The funny things is, the definition of bokeh is something even Ken Rockwell can get right. In one sentence. (of course he then goes on as he does, but that first sentence is spot on.)
I don't think that I have seen Gasrocks take the time to explain what he means in a long time, but I will say he used to, ...
trouble is, even when you do take the time, you still get beat up and or ignored
For the record;
someone who usually has his head in a dark place but gets this one spot on wrote:
Bokeh describes the rendition of out-of-focus points of light.
Rick- who elaborates a little- Denny wrote:
We should keep in mind a few points when discussing bokeh:
1. Bokeh is about the rendering of out-of-focus highlights, not specifically about depth of field. Out-of-focus highlights may be rendered with a harsh edge, a neutral edge, or a faded edge. The neutral edge shows a lens with the best overall correction, but the faded edge is the thing most people are meaning when they talk of good bokeh.
2. Bokeh is not about quantity of blur. You'll get more blur with longer camera-to-subject distances (allowed by longer lenses) and with wider apertures. It's quite possible that a fast lens with poor bokeh will provide a more nicely blurred background than a slower lens with excellent bokeh. The Canon 70-200/4L provides excellent bokeh, but it won't blur the background as much as an 85/1.8 when used at 1.8, though you might get close by backing up and using the 200mm end. A photo with profound use of selective focus to isolate the subject is not necessarily an example of good bokeh, but rather an example of selective focus. If the blur is smooth rather than edgy or clumpy, then it also has good bokeh. Good bokeh is mostly what produces the creamy three-dimensional effect for which old Sonnars are justifiably famous.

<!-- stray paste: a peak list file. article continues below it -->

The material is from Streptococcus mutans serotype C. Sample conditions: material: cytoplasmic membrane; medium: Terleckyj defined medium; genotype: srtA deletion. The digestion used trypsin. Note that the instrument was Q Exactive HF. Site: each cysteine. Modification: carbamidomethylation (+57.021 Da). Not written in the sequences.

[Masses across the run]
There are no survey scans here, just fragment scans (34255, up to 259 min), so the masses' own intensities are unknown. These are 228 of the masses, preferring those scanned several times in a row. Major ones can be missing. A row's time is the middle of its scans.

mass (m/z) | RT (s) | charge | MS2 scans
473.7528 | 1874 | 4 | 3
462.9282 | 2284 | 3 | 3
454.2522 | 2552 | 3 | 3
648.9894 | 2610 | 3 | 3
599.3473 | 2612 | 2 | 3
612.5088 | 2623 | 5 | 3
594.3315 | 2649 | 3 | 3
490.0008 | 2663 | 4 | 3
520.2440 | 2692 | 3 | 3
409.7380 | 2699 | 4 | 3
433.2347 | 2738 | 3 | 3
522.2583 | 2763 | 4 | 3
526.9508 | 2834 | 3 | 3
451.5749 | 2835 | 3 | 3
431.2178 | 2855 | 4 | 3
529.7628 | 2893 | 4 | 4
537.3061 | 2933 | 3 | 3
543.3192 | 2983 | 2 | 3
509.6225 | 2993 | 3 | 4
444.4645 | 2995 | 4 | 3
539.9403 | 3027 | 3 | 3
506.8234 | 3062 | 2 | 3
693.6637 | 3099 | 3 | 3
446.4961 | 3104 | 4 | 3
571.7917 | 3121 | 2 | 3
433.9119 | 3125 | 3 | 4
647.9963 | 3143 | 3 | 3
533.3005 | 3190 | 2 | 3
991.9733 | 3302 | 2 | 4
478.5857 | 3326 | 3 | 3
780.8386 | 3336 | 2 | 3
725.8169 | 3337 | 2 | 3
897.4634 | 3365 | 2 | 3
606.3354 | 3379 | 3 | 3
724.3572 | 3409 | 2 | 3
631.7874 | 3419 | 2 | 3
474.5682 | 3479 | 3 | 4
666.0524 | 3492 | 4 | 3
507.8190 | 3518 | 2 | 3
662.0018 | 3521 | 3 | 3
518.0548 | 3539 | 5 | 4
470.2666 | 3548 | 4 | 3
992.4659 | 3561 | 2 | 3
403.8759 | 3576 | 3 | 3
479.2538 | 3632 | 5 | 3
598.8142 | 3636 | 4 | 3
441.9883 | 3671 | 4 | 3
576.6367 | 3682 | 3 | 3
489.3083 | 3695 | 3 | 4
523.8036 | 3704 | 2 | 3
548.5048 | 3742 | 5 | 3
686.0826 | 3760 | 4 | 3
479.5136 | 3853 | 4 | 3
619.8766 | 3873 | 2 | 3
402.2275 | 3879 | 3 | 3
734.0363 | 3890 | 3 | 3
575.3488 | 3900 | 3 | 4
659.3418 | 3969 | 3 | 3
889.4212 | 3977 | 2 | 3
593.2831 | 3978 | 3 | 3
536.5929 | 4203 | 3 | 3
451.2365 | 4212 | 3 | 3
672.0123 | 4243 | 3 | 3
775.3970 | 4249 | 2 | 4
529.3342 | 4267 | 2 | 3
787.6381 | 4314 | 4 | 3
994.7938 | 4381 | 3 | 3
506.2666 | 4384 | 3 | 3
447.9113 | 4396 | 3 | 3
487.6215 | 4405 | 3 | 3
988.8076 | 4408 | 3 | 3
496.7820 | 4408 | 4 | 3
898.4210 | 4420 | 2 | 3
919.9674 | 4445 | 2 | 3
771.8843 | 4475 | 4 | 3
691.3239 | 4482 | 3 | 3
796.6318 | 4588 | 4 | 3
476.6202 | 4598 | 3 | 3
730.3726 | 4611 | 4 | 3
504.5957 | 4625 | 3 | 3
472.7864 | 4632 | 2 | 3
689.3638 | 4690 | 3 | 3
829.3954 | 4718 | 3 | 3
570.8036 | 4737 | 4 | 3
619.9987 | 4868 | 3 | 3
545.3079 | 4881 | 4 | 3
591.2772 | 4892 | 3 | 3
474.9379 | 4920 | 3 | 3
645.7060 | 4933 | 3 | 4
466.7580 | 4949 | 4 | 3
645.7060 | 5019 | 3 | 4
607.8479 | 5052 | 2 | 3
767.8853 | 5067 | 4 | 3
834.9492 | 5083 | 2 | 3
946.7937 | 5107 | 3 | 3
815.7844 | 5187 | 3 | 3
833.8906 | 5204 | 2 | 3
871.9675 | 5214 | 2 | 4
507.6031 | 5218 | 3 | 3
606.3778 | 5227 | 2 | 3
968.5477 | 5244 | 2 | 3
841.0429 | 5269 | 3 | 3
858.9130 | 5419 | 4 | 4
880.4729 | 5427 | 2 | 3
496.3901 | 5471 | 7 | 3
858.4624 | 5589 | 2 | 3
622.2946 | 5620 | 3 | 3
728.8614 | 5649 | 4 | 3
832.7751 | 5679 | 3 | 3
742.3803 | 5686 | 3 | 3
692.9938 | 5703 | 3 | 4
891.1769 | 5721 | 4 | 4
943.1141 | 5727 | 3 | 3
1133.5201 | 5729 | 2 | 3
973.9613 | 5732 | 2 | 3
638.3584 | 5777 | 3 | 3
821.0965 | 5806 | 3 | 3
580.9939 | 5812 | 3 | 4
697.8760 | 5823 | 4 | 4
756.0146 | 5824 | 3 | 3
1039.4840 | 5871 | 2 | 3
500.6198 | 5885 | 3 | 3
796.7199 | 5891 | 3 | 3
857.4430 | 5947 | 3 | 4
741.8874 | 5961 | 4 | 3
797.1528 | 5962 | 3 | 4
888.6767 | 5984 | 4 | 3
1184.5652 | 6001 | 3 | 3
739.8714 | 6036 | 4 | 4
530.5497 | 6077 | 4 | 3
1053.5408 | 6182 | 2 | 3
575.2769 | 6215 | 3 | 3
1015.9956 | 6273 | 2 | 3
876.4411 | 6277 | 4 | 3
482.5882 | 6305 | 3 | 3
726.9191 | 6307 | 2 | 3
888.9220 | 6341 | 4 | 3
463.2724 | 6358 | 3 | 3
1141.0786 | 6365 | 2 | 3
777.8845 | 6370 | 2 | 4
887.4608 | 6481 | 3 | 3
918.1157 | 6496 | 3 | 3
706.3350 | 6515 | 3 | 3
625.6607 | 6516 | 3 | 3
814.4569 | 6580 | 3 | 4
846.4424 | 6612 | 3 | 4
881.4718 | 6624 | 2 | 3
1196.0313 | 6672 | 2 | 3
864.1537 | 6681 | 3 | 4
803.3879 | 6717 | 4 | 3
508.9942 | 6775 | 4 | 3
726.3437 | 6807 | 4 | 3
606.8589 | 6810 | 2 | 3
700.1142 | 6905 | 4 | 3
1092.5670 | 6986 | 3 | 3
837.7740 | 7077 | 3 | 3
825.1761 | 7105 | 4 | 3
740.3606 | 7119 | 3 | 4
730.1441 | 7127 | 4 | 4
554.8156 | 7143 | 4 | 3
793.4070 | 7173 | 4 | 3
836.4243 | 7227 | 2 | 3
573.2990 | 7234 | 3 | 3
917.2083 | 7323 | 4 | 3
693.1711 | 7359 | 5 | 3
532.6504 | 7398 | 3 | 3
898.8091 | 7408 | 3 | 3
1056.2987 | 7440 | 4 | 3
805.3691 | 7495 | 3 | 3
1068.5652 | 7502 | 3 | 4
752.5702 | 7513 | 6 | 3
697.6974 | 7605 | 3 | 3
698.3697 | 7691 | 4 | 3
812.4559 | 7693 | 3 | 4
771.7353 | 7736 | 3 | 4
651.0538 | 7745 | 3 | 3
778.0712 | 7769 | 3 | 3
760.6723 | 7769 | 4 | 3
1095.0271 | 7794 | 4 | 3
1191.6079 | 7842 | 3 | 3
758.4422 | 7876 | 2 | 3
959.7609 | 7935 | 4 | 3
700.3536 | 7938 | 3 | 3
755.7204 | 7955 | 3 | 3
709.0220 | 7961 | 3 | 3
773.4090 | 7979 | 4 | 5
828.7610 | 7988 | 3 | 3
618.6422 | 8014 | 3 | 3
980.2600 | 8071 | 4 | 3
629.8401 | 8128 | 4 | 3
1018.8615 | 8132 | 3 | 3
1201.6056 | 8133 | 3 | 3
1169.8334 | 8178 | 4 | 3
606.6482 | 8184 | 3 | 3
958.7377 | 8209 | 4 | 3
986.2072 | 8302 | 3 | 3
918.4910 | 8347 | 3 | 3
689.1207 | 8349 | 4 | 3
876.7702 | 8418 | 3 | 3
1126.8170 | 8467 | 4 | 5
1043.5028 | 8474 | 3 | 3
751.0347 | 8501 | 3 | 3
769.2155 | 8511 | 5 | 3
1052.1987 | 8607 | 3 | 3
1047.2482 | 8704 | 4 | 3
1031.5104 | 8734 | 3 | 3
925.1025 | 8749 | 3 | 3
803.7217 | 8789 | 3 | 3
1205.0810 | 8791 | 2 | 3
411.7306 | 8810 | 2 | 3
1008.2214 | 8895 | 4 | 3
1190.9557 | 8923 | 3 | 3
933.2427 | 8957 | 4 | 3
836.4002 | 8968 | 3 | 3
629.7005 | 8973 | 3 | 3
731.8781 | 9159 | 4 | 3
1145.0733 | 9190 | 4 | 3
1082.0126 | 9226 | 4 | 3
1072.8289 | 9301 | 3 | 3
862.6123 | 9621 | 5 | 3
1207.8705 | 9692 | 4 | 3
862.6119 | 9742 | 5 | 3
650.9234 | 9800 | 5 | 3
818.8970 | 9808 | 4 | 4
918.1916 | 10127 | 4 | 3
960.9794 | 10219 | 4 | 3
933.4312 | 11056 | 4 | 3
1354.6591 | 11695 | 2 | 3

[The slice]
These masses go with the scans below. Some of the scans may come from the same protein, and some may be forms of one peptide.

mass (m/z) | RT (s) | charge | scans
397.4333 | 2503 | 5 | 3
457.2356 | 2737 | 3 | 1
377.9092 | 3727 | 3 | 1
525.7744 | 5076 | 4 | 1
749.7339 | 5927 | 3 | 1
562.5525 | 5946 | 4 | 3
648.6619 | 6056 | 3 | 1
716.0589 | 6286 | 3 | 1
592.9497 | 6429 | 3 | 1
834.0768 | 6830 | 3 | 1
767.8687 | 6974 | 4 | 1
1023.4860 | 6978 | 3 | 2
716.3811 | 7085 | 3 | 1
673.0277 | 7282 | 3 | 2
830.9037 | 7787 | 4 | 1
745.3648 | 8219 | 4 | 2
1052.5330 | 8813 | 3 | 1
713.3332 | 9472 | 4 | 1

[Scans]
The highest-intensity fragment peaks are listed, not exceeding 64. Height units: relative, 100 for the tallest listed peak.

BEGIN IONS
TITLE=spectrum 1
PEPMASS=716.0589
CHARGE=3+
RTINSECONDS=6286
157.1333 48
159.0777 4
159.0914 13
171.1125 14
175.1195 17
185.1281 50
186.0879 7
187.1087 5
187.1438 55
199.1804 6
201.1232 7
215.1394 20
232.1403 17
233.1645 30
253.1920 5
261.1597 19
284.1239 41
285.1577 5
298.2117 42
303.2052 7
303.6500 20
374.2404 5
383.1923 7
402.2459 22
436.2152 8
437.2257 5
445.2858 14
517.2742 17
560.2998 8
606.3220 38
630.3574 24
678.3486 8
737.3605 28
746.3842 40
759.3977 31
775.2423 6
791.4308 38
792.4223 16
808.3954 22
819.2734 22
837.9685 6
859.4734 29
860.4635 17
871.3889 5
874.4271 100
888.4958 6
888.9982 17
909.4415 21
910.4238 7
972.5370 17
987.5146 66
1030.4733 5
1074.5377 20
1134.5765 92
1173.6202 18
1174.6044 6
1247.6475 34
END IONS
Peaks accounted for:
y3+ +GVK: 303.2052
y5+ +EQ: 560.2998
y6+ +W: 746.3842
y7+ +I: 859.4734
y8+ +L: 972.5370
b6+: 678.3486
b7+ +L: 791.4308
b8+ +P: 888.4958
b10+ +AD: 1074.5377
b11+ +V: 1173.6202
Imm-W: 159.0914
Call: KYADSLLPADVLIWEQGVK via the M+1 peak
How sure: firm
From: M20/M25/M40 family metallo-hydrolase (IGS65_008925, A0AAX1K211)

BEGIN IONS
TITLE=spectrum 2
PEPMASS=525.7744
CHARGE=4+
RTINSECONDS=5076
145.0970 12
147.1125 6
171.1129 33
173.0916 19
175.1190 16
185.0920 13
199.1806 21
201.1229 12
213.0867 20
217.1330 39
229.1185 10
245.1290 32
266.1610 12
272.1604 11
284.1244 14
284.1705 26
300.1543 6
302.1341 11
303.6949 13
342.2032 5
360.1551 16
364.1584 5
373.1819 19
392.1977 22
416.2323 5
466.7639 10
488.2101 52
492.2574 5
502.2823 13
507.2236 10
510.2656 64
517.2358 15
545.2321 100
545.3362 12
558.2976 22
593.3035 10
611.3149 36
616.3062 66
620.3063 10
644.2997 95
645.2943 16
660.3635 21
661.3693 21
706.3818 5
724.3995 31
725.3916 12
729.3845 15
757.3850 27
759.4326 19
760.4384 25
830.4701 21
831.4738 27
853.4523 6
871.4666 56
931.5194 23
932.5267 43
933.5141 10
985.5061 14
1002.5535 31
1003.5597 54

3. Bokeh is not about aperture shape, though you can see the shape of the aperture in out-of-focus highlights, especially if the lens has bright-edge bokeh. Some lenses have poor bokeh even wide open when their apertures are round.
4. It's not about lens quality. In fact, good bokeh depends on a bit of undercorrected spherical aberration, though that usually is corrected out at smaller apertures.
5. You can't generalize about bokeh. Lens design is the primary influence, but not the sole influence, and can be overcome by other factors. Each lens really should be evaluated on its own merits. Lenses with more aperture blades may or may not have smoother bokeh. Lenses with more or fewer elements, faster or slower, prime or zoom, or any of the other things people generalize about, may have good or bad bokeh.
6. A bare midriff always looks better than a blurred background, no matter how nicely blurred it is. Therefore, the best bokeh is the one where the subject is so compelling that nobody cares about the background.
It's not hard to come by a correct definition, they happen to accurate in the first too hits when you google "bokeh", Wikipedia and yes, K.R.
As mentioned, K.R.'s first sentence is spot on,
Unfortunately, the editor/s of wikipedia have chosen to leave the correct meaning to the second sentence in the Wiki definition,. and apparently few people read that far in... even after Gasrocks has made mention of the inaccurate use on this forum so many times that he gets called names for it. I'm really not sure that should be classified as his fault. But that's just my P.O.V. I guess.